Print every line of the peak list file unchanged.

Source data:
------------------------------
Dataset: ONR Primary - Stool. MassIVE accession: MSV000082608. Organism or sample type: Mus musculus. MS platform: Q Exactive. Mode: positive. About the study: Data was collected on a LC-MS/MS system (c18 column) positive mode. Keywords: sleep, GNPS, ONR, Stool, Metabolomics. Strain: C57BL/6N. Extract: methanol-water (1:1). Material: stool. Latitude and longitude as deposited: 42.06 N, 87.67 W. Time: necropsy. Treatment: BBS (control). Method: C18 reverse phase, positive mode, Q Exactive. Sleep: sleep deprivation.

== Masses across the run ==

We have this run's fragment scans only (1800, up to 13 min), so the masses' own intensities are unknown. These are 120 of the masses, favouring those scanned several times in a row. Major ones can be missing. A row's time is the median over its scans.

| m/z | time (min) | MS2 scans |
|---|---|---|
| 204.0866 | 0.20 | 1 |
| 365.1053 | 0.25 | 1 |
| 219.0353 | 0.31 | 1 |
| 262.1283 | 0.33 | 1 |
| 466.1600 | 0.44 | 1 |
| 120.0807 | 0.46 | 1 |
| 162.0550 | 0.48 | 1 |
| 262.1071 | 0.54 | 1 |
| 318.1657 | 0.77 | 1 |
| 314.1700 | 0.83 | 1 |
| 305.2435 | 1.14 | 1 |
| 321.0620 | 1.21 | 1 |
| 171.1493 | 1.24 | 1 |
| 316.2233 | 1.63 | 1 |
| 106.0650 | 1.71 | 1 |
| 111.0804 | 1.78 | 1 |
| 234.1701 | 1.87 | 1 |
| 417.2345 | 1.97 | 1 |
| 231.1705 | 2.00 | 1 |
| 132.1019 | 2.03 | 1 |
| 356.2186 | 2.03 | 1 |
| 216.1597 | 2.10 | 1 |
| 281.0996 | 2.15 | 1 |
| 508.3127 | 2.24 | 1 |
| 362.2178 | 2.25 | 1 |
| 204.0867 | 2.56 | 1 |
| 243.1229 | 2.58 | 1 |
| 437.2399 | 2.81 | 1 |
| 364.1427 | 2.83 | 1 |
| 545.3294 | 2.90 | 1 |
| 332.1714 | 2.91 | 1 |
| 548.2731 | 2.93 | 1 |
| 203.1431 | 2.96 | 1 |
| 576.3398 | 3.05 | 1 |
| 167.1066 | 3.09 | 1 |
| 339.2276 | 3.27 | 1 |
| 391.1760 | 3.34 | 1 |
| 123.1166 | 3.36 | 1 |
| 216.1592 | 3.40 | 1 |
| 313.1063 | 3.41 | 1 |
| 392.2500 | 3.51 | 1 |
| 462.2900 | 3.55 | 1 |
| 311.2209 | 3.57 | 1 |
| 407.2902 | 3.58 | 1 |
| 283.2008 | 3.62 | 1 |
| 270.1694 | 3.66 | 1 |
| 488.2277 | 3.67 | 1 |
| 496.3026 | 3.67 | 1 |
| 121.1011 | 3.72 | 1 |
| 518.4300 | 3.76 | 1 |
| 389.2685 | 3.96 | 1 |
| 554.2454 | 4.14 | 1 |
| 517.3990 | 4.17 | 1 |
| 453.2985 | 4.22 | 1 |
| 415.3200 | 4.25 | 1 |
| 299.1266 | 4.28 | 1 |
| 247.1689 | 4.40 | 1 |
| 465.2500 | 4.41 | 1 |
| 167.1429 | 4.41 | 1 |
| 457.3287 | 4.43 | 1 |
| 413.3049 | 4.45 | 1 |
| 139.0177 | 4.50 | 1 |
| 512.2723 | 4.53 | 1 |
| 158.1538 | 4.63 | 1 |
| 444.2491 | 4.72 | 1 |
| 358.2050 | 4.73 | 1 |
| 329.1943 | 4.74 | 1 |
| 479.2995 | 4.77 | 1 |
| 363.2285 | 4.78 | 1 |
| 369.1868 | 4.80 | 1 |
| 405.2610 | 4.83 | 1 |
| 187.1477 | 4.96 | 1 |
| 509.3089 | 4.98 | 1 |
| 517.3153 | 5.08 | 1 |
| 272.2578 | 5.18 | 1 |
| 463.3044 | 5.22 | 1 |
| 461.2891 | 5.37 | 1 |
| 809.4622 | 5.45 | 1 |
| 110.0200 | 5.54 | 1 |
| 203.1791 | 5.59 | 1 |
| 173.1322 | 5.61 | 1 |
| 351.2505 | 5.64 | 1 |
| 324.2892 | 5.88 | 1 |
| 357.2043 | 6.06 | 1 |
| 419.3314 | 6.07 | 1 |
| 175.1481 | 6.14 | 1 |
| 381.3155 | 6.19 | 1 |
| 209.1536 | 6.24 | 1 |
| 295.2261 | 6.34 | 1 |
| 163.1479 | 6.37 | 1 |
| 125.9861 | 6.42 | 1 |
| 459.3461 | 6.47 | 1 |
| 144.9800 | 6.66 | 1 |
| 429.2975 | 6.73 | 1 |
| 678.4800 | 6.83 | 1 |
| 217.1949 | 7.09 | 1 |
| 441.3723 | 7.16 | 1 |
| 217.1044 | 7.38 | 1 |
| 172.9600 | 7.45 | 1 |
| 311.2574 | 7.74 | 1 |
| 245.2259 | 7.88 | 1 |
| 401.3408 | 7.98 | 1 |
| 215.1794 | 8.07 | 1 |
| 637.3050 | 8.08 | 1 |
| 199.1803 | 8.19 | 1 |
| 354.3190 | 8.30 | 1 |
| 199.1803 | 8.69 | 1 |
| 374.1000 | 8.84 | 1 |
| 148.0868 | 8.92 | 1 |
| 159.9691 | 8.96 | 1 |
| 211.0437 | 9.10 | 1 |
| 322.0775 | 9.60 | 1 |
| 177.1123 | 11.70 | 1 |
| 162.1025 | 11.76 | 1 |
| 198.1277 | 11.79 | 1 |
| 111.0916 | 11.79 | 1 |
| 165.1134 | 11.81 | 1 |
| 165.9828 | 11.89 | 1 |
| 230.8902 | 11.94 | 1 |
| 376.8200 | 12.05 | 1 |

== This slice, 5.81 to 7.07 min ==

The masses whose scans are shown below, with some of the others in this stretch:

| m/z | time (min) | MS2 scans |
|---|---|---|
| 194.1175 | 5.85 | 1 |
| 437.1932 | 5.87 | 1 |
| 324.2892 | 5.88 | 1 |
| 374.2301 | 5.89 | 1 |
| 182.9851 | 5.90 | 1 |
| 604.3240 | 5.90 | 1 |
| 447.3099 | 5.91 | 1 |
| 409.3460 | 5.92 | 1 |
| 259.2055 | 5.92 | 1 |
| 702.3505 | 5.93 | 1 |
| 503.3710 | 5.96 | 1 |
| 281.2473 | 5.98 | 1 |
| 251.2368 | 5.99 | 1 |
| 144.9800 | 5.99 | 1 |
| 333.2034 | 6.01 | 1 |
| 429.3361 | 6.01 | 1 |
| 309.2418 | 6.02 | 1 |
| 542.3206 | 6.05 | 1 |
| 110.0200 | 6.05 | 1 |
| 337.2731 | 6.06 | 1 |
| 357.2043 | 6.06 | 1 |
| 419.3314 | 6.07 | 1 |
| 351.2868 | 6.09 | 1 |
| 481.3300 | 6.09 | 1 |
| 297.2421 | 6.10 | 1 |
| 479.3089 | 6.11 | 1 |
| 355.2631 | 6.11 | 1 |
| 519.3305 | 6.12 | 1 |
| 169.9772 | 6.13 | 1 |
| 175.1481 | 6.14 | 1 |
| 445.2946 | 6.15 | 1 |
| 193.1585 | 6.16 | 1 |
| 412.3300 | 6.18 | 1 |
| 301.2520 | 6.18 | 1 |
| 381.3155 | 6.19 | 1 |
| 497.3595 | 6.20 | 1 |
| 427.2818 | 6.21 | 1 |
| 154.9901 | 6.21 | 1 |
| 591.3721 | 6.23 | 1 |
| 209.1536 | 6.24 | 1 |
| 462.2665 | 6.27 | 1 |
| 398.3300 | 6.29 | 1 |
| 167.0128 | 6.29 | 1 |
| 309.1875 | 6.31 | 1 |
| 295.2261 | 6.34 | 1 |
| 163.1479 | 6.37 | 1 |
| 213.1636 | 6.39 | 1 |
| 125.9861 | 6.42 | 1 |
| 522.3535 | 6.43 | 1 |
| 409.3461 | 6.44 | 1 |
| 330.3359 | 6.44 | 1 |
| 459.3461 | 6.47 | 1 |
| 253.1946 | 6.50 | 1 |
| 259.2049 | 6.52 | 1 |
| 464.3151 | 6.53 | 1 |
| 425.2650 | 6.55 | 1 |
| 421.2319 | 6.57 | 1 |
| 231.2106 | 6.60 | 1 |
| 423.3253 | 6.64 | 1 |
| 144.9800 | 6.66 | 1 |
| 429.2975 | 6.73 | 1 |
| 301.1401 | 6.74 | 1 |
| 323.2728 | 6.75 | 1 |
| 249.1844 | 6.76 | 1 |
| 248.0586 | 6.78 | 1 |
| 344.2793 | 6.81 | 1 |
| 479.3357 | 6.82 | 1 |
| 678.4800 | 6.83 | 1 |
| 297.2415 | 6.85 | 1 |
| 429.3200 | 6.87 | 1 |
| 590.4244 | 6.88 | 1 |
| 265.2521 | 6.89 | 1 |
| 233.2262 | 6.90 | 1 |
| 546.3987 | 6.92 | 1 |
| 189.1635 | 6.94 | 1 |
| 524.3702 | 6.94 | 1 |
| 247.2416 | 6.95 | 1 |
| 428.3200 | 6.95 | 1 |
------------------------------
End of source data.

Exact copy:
Dataset: ONR Primary - Stool. MassIVE accession: MSV000082608. Organism or sample type: Mus musculus. MS platform: Q Exactive. Mode: positive. About the study: Data was collected on a LC-MS/MS system (c18 column) positive mode. Keywords: sleep, GNPS, ONR, Stool, Metabolomics. Strain: C57BL/6N. Extract: methanol-water (1:1). Material: stool. Latitude and longitude as deposited: 42.06 N, 87.67 W. Time: necropsy. Treatment: BBS (control). Method: C18 reverse phase, positive mode, Q Exactive. Sleep: sleep deprivation.

== Masses across the run ==

We have this run's fragment scans only (1800, up to 13 min), so the masses' own intensities are unknown. These are 120 of the masses, favouring those scanned several times in a row. Major ones can be missing. A row's time is the median over its scans.

| m/z | time (min) | MS2 scans |
|---|---|---|
| 204.0866 | 0.20 | 1 |
| 365.1053 | 0.25 | 1 |
| 219.0353 | 0.31 | 1 |
| 262.1283 | 0.33 | 1 |
| 466.1600 | 0.44 | 1 |
| 120.0807 | 0.46 | 1 |
| 162.0550 | 0.48 | 1 |
| 262.1071 | 0.54 | 1 |
| 318.1657 | 0.77 | 1 |
| 314.1700 | 0.83 | 1 |
| 305.2435 | 1.14 | 1 |
| 321.0620 | 1.21 | 1 |
| 171.1493 | 1.24 | 1 |
| 316.2233 | 1.63 | 1 |
| 106.0650 | 1.71 | 1 |
| 111.0804 | 1.78 | 1 |
| 234.1701 | 1.87 | 1 |
| 417.2345 | 1.97 | 1 |
| 231.1705 | 2.00 | 1 |
| 132.1019 | 2.03 | 1 |
| 356.2186 | 2.03 | 1 |
| 216.1597 | 2.10 | 1 |
| 281.0996 | 2.15 | 1 |
| 508.3127 | 2.24 | 1 |
| 362.2178 | 2.25 | 1 |
| 204.0867 | 2.56 | 1 |
| 243.1229 | 2.58 | 1 |
| 437.2399 | 2.81 | 1 |
| 364.1427 | 2.83 | 1 |
| 545.3294 | 2.90 | 1 |
| 332.1714 | 2.91 | 1 |
| 548.2731 | 2.93 | 1 |
| 203.1431 | 2.96 | 1 |
| 576.3398 | 3.05 | 1 |
| 167.1066 | 3.09 | 1 |
| 339.2276 | 3.27 | 1 |
| 391.1760 | 3.34 | 1 |
| 123.1166 | 3.36 | 1 |
| 216.1592 | 3.40 | 1 |
| 313.1063 | 3.41 | 1 |
| 392.2500 | 3.51 | 1 |
| 462.2900 | 3.55 | 1 |
| 311.2209 | 3.57 | 1 |
| 407.2902 | 3.58 | 1 |
| 283.2008 | 3.62 | 1 |
| 270.1694 | 3.66 | 1 |
| 488.2277 | 3.67 | 1 |
| 496.3026 | 3.67 | 1 |
| 121.1011 | 3.72 | 1 |
| 518.4300 | 3.76 | 1 |
| 389.2685 | 3.96 | 1 |
| 554.2454 | 4.14 | 1 |
| 517.3990 | 4.17 | 1 |
| 453.2985 | 4.22 | 1 |
| 415.3200 | 4.25 | 1 |
| 299.1266 | 4.28 | 1 |
| 247.1689 | 4.40 | 1 |
| 465.2500 | 4.41 | 1 |
| 167.1429 | 4.41 | 1 |
| 457.3287 | 4.43 | 1 |
| 413.3049 | 4.45 | 1 |
| 139.0177 | 4.50 | 1 |
| 512.2723 | 4.53 | 1 |
| 158.1538 | 4.63 | 1 |
| 444.2491 | 4.72 | 1 |
| 358.2050 | 4.73 | 1 |
| 329.1943 | 4.74 | 1 |
| 479.2995 | 4.77 | 1 |
| 363.2285 | 4.78 | 1 |
| 369.1868 | 4.80 | 1 |
| 405.2610 | 4.83 | 1 |
| 187.1477 | 4.96 | 1 |
| 509.3089 | 4.98 | 1 |
| 517.3153 | 5.08 | 1 |
| 272.2578 | 5.18 | 1 |
| 463.3044 | 5.22 | 1 |
| 461.2891 | 5.37 | 1 |
| 809.4622 | 5.45 | 1 |
| 110.0200 | 5.54 | 1 |
| 203.1791 | 5.59 | 1 |
| 173.1322 | 5.61 | 1 |
| 351.2505 | 5.64 | 1 |
| 324.2892 | 5.88 | 1 |
| 357.2043 | 6.06 | 1 |
| 419.3314 | 6.07 | 1 |
| 175.1481 | 6.14 | 1 |
| 381.3155 | 6.19 | 1 |
| 209.1536 | 6.24 | 1 |
| 295.2261 | 6.34 | 1 |
| 163.1479 | 6.37 | 1 |
| 125.9861 | 6.42 | 1 |
| 459.3461 | 6.47 | 1 |
| 144.9800 | 6.66 | 1 |
| 429.2975 | 6.73 | 1 |
| 678.4800 | 6.83 | 1 |
| 217.1949 | 7.09 | 1 |
| 441.3723 | 7.16 | 1 |
| 217.1044 | 7.38 | 1 |
| 172.9600 | 7.45 | 1 |
| 311.2574 | 7.74 | 1 |
| 245.2259 | 7.88 | 1 |
| 401.3408 | 7.98 | 1 |
| 215.1794 | 8.07 | 1 |
| 637.3050 | 8.08 | 1 |
| 199.1803 | 8.19 | 1 |
| 354.3190 | 8.30 | 1 |
| 199.1803 | 8.69 | 1 |
| 374.1000 | 8.84 | 1 |
| 148.0868 | 8.92 | 1 |
| 159.9691 | 8.96 | 1 |
| 211.0437 | 9.10 | 1 |
| 322.0775 | 9.60 | 1 |
| 177.1123 | 11.70 | 1 |
| 162.1025 | 11.76 | 1 |
| 198.1277 | 11.79 | 1 |
| 111.0916 | 11.79 | 1 |
| 165.1134 | 11.81 | 1 |
| 165.9828 | 11.89 | 1 |
| 230.8902 | 11.94 | 1 |
| 376.8200 | 12.05 | 1 |

== This slice, 5.81 to 7.07 min ==

The masses whose scans are shown below, with some of the others in this stretch:

| m/z | time (min) | MS2 scans |
|---|---|---|
| 194.1175 | 5.85 | 1 |
| 437.1932 | 5.87 | 1 |
| 324.2892 | 5.88 | 1 |
| 374.2301 | 5.89 | 1 |
| 182.9851 | 5.90 | 1 |
| 604.3240 | 5.90 | 1 |
| 447.3099 | 5.91 | 1 |
| 409.3460 | 5.92 | 1 |
| 259.2055 | 5.92 | 1 |
| 702.3505 | 5.93 | 1 |
| 503.3710 | 5.96 | 1 |
| 281.2473 | 5.98 | 1 |
| 251.2368 | 5.99 | 1 |
| 144.9800 | 5.99 | 1 |
| 333.2034 | 6.01 | 1 |
| 429.3361 | 6.01 | 1 |
| 309.2418 | 6.02 | 1 |
| 542.3206 | 6.05 | 1 |
| 110.0200 | 6.05 | 1 |
| 337.2731 | 6.06 | 1 |
| 357.2043 | 6.06 | 1 |
| 419.3314 | 6.07 | 1 |
| 351.2868 | 6.09 | 1 |
| 481.3300 | 6.09 | 1 |
| 297.2421 | 6.10 | 1 |
| 479.3089 | 6.11 | 1 |
| 355.2631 | 6.11 | 1 |
| 519.3305 | 6.12 | 1 |
| 169.9772 | 6.13 | 1 |
| 175.1481 | 6.14 | 1 |
| 445.2946 | 6.15 | 1 |
| 193.1585 | 6.16 | 1 |
| 412.3300 | 6.18 | 1 |
| 301.2520 | 6.18 | 1 |
| 381.3155 | 6.19 | 1 |
| 497.3595 | 6.20 | 1 |
| 427.2818 | 6.21 | 1 |
| 154.9901 | 6.21 | 1 |
| 591.3721 | 6.23 | 1 |
| 209.1536 | 6.24 | 1 |
| 462.2665 | 6.27 | 1 |
| 398.3300 | 6.29 | 1 |
| 167.0128 | 6.29 | 1 |
| 309.1875 | 6.31 | 1 |
| 295.2261 | 6.34 | 1 |
| 163.1479 | 6.37 | 1 |
| 213.1636 | 6.39 | 1 |
| 125.9861 | 6.42 | 1 |
| 522.3535 | 6.43 | 1 |
| 409.3461 | 6.44 | 1 |
| 330.3359 | 6.44 | 1 |
| 459.3461 | 6.47 | 1 |
| 253.1946 | 6.50 | 1 |
| 259.2049 | 6.52 | 1 |
| 464.3151 | 6.53 | 1 |
| 425.2650 | 6.55 | 1 |
| 421.2319 | 6.57 | 1 |
| 231.2106 | 6.60 | 1 |
| 423.3253 | 6.64 | 1 |
| 144.9800 | 6.66 | 1 |
| 429.2975 | 6.73 | 1 |
| 301.1401 | 6.74 | 1 |
| 323.2728 | 6.75 | 1 |
| 249.1844 | 6.76 | 1 |
| 248.0586 | 6.78 | 1 |
| 344.2793 | 6.81 | 1 |
| 479.3357 | 6.82 | 1 |
| 678.4800 | 6.83 | 1 |
| 297.2415 | 6.85 | 1 |
| 429.3200 | 6.87 | 1 |
| 590.4244 | 6.88 | 1 |
| 265.2521 | 6.89 | 1 |
| 233.2262 | 6.90 | 1 |
| 546.3987 | 6.92 | 1 |
| 189.1635 | 6.94 | 1 |
| 524.3702 | 6.94 | 1 |
| 247.2416 | 6.95 | 1 |
| 428.3200 | 6.95 | 1 |